The growth of China’s automobile industry has been in tandem with the country’s booming economy, outperforming its global peers to become the largest vehicle market in the world. A key element that pumped vigor into the throbbing industry has been the support of the government, mainly in the form of a flexible tax regimen.
Latest statistics show that the country’s auto sales dropped about 12% to 2.4 million units last month, continuing the downtrend started three months ago. The decline, the fastest in seven years, has triggered fears that the sector is on its way to the first contraction in several decades. Considering its sheer size, China’s faltering auto market is a cause for concern for automobile manufacturers across the world.
The credit scarcity faced by prospective buyers, trade tensions and the squeeze on consumer spending amidst slowing economic activity are blamed for the slump. If the softness persists, it could be detrimental to the Asian giant’s economy that is highly reliant on the auto industry, which is considered to be a gauge of people’s willingness to spend.
Considering its sheer size, China’s faltering auto market is a cause for concern for automobile manufacturers across the world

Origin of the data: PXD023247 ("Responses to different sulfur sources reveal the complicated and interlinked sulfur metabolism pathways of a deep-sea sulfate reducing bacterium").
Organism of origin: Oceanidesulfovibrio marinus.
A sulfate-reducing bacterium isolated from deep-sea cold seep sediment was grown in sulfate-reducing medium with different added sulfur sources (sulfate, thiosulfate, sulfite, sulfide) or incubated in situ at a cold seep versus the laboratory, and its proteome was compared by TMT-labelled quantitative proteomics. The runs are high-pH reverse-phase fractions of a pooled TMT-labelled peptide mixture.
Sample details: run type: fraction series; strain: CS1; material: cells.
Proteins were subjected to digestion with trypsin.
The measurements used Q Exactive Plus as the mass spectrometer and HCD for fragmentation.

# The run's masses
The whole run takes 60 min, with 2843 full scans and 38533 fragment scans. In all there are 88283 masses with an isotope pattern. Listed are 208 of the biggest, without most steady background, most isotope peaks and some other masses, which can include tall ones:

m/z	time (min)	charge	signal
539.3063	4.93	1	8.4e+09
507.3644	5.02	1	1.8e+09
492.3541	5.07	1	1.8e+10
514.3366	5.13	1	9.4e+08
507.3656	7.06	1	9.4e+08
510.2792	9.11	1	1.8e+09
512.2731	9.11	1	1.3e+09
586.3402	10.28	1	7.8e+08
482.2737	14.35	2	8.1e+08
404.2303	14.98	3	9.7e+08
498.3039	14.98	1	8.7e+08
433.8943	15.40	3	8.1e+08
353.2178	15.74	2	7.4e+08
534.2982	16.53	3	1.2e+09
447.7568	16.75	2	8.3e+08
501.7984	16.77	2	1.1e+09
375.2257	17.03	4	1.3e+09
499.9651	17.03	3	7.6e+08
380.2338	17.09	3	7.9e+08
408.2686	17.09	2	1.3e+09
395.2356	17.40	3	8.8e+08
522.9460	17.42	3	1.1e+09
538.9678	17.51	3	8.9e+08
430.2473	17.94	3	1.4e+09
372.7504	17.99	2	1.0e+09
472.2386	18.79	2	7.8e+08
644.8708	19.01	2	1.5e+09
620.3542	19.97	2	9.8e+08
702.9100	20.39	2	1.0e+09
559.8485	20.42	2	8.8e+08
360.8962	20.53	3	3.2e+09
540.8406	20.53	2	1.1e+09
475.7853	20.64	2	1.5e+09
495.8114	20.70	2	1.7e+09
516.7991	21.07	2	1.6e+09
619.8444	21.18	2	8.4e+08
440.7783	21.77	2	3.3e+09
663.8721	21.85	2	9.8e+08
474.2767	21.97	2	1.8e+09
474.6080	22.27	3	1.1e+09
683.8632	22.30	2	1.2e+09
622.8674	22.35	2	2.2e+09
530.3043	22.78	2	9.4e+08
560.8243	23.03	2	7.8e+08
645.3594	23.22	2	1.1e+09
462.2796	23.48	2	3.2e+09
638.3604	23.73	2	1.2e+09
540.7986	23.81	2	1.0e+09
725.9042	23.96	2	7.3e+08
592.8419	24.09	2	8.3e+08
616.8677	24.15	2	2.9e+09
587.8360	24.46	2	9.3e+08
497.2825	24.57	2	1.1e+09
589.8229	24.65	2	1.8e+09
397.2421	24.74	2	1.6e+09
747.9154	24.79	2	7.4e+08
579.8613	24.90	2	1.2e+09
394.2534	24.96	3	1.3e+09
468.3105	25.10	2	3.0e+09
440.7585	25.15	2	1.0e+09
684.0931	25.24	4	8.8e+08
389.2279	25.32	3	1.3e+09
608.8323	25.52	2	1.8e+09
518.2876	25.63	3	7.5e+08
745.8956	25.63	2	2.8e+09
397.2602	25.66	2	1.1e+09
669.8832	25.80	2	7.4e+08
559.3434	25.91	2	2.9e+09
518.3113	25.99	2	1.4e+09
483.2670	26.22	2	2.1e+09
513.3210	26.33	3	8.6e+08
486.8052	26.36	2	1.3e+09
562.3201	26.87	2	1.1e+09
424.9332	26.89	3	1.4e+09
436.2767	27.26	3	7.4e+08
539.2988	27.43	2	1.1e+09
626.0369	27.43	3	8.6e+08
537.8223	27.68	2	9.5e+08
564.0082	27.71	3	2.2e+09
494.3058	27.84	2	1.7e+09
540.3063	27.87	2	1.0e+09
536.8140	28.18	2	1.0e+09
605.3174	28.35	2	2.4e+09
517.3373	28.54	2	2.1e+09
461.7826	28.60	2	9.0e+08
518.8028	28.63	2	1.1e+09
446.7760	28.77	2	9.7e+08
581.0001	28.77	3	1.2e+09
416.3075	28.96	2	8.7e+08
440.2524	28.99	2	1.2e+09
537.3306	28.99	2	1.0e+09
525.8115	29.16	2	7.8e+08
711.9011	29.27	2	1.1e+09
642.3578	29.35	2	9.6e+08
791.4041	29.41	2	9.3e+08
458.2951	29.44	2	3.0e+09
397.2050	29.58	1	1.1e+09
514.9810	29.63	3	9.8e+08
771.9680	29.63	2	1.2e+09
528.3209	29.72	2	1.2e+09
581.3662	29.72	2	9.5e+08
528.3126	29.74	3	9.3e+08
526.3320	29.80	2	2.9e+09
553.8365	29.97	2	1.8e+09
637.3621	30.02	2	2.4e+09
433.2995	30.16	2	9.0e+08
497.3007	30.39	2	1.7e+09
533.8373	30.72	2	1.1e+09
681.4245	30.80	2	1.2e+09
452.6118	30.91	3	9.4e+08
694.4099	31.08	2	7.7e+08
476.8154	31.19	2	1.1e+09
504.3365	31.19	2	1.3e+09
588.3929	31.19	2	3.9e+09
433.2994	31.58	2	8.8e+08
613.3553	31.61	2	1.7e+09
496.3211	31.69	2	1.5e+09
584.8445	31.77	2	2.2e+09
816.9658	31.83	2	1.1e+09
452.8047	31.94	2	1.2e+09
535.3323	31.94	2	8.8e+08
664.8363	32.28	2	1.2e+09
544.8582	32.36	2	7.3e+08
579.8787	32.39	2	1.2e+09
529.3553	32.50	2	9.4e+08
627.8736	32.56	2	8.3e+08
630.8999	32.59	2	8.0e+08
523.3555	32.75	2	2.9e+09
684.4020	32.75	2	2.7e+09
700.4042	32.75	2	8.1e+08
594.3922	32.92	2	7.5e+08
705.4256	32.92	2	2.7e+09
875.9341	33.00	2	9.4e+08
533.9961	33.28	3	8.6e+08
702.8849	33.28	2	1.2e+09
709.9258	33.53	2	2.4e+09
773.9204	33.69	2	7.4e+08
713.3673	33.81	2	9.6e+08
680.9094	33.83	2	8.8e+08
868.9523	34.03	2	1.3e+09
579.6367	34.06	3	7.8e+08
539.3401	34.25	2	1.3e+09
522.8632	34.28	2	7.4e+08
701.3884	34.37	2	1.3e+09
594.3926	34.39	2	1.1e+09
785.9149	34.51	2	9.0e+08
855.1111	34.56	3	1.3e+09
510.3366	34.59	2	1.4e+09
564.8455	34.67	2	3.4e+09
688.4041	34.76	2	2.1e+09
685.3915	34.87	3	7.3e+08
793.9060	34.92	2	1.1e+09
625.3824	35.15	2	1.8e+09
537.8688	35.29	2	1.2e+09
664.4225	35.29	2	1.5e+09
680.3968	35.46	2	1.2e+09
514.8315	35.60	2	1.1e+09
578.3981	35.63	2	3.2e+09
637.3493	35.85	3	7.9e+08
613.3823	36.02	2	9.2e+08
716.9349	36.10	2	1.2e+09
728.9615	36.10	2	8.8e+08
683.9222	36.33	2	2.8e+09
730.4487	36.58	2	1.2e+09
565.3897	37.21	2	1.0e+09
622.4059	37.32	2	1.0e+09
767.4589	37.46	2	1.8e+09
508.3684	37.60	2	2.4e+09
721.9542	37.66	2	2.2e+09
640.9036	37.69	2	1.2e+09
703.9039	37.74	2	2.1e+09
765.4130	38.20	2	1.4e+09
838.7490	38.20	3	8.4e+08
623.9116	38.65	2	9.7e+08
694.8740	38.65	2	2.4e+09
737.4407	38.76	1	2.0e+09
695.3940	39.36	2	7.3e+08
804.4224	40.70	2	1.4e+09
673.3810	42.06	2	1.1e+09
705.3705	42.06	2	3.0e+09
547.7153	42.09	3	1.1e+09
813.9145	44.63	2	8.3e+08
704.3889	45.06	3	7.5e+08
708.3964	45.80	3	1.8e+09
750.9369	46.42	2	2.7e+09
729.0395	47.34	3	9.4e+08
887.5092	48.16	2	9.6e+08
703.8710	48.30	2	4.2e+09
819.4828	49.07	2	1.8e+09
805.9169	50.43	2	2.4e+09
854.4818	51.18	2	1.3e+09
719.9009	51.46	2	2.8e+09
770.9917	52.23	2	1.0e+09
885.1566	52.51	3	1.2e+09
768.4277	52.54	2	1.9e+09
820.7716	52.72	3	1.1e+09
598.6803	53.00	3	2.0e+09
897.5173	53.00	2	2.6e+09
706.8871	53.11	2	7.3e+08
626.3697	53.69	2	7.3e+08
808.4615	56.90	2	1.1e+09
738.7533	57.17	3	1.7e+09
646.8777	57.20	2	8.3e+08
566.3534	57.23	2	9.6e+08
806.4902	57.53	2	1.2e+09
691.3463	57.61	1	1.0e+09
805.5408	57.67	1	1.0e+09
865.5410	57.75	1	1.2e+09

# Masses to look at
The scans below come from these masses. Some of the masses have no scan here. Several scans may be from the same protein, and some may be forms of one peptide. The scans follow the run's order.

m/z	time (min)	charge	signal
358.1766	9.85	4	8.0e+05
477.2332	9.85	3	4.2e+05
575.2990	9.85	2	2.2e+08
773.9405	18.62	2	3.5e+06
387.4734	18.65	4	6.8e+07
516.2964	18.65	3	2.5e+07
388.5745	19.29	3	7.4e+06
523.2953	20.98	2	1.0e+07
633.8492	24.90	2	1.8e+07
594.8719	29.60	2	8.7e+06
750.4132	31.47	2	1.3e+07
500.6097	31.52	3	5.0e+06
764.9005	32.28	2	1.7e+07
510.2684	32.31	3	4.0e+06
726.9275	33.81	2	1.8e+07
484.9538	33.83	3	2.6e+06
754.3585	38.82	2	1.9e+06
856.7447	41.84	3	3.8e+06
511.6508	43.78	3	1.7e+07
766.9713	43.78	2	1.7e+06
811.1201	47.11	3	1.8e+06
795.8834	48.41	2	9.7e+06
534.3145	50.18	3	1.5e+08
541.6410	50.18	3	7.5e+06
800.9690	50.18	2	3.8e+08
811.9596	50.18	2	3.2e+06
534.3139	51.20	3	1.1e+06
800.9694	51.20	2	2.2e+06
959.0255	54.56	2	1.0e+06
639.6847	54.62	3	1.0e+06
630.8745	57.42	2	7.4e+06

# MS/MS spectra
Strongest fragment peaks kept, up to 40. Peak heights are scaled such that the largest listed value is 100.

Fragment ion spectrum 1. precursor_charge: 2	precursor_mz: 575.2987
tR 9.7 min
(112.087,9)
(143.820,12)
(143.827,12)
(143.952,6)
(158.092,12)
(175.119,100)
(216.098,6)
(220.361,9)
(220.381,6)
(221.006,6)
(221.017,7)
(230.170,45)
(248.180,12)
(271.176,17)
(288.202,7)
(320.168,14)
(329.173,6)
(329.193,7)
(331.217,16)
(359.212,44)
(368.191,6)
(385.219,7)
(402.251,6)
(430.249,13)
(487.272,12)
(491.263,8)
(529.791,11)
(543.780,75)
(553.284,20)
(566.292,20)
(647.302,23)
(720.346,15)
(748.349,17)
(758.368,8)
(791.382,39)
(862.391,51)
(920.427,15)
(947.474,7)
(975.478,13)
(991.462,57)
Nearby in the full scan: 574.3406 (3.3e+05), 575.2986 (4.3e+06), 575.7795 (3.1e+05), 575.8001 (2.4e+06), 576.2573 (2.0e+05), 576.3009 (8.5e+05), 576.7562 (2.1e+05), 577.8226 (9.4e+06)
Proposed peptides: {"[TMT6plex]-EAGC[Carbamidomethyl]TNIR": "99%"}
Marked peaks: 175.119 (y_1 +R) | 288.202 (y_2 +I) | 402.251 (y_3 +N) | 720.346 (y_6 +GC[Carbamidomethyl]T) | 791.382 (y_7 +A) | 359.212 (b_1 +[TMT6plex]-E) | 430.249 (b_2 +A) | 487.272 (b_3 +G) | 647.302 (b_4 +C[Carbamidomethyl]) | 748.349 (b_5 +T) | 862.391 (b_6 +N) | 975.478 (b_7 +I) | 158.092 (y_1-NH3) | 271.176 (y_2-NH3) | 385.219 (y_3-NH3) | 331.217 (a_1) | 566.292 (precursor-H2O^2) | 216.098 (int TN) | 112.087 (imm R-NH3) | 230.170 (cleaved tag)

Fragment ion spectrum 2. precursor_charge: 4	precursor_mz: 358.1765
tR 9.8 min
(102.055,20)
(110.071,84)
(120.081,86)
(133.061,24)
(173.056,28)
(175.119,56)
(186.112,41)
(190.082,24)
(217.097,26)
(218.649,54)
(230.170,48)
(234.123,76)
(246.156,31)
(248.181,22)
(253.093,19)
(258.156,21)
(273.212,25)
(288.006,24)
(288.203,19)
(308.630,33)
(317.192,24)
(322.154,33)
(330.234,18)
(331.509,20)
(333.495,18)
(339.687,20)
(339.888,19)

Worried over the sharp fall in sales, a leading auto dealers’ association in China has asked the government to slash the purchase tax, mainly on passenger vehicles. The dealers expect the relevant ministries to take a favorable stance as they did a couple of years ago. Meanwhile, the cash-strapped dealers and manufacturers are weighing multiple options to bring the sector back on track.
It’s an undeniable fact that vehicle imports have been hit hard by the US-China trade standoff, hurting the sales of foreign brands, especially in the luxury segment. Some analysts attribute the abrupt slump in sales, after staying steady in the initial months of the year, to the government’s crackdown on China’s parallel lending system following the detection of gross mismanagement and defaults.
The private lending groups, commonly called peer-to-peer platforms, had cropped up everywhere after the authorities legalized the system a few years ago. With many of the lending platforms out of business now, demand for new vehicles plunged due to restricted loan availability. Adding to the woes, the government is planning additional measures to regulate the private lending scenario.
China’s car market is also bearing the brunt of the stricter pollution norms being imposed by regulatory agencies across the world.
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